4.1. The Modulus OperatorΒΆ
The modulus operator works on integers (and integer expressions) and
yields the remainder when the first operand is divided by the second.
In C++, the modulus operator is a percent sign, %
. The syntax is exactly
the same as for other operators:
This program shows the difference between the division operator and the modulus operator.
The first operator, integer division, yields 2. The second operator yields 1. Thus, 7 divided by 3 is 2 with 1 left over.
The modulus operator turns out to be surprisingly useful. For example,
you can check whether one number is divisible by another: if x % y
is
zero, then x is divisible by y.
Also, you can use the modulus operator to extract the rightmost digit or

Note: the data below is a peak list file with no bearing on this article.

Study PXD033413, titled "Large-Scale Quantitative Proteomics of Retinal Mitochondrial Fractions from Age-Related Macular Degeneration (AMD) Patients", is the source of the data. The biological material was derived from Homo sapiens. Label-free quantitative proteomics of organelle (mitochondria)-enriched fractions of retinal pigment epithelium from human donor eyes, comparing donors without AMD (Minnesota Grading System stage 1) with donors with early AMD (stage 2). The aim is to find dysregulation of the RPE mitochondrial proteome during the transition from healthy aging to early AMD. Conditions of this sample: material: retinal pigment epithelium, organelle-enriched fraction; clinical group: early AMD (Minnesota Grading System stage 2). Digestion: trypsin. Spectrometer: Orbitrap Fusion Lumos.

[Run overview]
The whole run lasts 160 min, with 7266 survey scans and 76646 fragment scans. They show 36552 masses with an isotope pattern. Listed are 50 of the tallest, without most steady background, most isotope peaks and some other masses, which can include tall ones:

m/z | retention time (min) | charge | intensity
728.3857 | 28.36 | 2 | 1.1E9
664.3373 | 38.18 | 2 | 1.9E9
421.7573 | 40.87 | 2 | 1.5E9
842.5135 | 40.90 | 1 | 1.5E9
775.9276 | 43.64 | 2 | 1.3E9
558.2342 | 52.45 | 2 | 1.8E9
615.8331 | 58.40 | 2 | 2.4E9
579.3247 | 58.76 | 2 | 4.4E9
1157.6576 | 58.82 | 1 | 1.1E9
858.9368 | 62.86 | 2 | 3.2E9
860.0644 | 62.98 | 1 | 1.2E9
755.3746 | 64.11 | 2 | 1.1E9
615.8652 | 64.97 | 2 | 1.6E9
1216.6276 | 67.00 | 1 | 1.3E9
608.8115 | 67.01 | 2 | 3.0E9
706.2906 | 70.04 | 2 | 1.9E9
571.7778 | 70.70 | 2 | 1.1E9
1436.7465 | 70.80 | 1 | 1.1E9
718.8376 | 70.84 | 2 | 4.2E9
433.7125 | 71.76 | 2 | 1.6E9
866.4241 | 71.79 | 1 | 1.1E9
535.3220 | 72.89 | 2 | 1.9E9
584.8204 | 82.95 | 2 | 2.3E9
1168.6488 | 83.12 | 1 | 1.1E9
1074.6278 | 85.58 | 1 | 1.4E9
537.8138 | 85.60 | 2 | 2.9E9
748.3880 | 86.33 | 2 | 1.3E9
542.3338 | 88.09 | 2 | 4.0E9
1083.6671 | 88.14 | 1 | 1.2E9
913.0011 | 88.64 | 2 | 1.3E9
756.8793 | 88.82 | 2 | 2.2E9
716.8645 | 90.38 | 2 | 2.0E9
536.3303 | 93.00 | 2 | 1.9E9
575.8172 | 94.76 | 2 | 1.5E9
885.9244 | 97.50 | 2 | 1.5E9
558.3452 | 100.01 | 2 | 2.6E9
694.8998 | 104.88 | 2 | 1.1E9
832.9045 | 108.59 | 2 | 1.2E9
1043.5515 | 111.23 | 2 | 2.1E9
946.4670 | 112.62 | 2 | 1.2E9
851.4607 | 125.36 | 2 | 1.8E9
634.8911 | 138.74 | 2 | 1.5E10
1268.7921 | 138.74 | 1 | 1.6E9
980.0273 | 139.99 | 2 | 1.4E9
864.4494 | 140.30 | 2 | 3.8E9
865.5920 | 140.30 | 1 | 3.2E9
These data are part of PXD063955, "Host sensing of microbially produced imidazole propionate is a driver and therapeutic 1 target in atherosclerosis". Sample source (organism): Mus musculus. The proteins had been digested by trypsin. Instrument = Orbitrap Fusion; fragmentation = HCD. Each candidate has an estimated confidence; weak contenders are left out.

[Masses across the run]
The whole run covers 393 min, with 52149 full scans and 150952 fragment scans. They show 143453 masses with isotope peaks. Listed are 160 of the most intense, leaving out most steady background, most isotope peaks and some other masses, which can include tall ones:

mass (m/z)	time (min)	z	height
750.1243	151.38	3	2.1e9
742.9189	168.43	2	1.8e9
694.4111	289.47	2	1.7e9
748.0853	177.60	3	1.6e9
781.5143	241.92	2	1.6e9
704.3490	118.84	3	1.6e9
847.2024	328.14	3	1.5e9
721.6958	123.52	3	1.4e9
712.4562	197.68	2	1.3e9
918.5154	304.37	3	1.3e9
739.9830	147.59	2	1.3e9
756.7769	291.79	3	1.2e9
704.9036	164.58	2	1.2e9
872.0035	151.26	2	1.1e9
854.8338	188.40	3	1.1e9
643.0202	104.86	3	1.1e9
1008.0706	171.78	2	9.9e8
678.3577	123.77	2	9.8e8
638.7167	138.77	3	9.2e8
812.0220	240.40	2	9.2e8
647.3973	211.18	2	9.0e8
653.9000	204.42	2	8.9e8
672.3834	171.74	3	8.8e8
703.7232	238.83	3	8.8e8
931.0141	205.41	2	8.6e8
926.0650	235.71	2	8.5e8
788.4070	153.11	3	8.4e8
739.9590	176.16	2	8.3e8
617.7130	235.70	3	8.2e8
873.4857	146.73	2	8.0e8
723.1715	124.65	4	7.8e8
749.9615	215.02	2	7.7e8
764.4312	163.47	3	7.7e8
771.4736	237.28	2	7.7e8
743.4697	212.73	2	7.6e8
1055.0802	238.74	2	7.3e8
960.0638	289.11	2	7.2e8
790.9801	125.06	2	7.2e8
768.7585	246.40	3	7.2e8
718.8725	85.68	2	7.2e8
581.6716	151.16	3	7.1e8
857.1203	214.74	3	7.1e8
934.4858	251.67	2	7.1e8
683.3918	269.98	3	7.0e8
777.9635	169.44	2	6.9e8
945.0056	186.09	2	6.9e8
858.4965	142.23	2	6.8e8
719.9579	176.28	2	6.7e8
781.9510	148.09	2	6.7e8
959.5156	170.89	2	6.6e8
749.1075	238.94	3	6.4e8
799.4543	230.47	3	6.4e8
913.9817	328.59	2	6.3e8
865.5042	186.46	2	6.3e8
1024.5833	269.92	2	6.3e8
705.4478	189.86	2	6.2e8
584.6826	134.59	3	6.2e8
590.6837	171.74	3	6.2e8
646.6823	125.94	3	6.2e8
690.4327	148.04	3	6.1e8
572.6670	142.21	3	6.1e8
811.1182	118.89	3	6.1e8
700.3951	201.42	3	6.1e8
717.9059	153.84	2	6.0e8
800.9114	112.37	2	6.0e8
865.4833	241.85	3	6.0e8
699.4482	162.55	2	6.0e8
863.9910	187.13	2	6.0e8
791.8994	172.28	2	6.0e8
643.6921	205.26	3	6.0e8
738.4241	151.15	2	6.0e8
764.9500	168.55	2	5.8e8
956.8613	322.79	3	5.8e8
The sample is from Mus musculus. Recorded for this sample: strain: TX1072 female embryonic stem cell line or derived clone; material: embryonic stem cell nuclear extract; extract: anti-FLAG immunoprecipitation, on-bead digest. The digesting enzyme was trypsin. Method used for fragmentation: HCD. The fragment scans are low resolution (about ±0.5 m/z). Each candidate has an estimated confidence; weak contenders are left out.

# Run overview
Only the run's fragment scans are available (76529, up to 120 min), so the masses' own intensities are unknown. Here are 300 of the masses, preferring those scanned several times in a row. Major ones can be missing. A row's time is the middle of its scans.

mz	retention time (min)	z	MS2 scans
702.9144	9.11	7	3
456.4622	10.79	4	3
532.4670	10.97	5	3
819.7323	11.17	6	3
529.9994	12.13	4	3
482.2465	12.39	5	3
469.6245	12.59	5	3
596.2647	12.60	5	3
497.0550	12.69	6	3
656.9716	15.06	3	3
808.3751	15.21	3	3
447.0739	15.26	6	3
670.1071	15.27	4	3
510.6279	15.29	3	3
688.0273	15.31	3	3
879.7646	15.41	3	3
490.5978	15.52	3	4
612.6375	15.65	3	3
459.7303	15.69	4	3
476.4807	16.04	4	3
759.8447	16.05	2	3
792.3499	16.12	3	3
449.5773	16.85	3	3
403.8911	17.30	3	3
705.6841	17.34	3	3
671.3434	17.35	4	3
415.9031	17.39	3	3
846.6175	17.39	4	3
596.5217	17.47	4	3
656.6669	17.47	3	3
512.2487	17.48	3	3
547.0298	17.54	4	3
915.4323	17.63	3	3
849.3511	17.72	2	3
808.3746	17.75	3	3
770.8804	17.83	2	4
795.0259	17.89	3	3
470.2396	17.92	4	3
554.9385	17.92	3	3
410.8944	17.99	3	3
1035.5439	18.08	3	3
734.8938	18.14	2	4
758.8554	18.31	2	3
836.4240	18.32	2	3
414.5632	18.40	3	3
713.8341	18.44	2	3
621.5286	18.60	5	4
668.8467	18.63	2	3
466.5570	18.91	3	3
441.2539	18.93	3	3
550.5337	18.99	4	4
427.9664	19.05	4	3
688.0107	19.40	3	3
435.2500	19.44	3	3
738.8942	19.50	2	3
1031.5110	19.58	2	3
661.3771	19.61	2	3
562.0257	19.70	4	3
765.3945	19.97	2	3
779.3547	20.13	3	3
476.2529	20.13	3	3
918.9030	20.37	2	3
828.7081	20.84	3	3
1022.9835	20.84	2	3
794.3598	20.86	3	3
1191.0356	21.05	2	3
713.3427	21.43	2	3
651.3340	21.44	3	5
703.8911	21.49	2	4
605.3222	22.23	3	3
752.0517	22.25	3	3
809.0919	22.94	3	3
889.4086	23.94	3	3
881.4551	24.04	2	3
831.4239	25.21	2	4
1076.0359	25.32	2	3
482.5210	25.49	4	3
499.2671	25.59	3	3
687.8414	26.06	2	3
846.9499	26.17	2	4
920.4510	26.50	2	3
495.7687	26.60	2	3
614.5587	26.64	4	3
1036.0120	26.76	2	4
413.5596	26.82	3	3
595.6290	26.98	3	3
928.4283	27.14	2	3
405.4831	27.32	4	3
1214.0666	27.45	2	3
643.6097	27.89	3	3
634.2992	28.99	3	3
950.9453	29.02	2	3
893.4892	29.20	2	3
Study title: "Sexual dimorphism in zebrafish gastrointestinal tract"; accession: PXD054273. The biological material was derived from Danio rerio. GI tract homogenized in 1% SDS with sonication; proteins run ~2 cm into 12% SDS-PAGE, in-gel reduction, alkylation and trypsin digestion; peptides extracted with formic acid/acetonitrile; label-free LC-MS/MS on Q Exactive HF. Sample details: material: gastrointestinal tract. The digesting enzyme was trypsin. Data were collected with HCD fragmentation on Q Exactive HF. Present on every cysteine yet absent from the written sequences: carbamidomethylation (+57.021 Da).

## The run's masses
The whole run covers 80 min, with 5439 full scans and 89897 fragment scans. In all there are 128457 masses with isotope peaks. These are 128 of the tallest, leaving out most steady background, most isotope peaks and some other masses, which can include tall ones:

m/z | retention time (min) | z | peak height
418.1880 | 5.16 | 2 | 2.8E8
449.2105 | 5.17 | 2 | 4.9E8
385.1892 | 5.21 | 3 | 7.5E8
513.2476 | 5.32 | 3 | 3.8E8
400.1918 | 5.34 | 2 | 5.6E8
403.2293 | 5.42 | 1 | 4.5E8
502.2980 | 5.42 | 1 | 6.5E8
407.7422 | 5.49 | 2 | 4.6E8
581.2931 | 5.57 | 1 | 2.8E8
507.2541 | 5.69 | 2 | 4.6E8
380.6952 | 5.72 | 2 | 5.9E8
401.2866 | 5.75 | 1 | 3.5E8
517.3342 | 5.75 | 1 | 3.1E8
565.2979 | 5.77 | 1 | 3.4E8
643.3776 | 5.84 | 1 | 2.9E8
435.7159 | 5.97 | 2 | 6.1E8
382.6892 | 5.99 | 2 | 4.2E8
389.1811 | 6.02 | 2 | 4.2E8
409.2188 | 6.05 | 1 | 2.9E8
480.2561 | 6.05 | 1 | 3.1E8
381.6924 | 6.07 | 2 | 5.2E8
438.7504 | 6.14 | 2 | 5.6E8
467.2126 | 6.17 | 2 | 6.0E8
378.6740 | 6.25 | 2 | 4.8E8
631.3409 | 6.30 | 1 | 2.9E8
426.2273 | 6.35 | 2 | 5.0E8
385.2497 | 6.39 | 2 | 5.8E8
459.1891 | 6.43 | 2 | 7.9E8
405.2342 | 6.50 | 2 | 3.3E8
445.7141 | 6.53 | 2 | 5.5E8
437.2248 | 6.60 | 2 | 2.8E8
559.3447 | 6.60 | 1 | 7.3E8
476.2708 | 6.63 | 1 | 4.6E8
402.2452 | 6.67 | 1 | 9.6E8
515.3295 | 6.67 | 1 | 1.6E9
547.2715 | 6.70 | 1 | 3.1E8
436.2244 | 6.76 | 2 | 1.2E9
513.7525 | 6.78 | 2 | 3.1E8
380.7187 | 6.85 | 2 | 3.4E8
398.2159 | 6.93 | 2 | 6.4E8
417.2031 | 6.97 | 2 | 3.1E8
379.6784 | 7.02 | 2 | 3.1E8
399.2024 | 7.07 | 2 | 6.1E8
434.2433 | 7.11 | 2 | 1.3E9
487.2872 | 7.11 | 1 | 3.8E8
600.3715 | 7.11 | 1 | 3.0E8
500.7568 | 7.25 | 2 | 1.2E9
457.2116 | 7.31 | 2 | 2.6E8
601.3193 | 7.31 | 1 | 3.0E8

digits from a number. For example, x % 10
yields the rightmost digit of
x (in base 10). Similarly x % 100
yields the last two digits.
 Use x % 2, and if the result is 0, it is odd.
 If you divide a number by two and it has no remainder, that means it is an even number!
 Use x % 2, and if the result is 1, it is odd.
 If you divide a number by two and it has a remainder of one, that means it is an odd number!
 Use x / 2, and if the result is 0, it is odd.
 Dividing a number by two won't give us the information we want.
 Use x / 2, and if the result is 1, it is odd.
 Dividing a number by two won't give us the information we want.
Q2: How do you know whether the variable x is odd?

Q3: Match the modulo expression to its result.
Try again!
 3 % 2
 1
 2 % 3
 2
 6 % 2
 0
 9 % 6
 3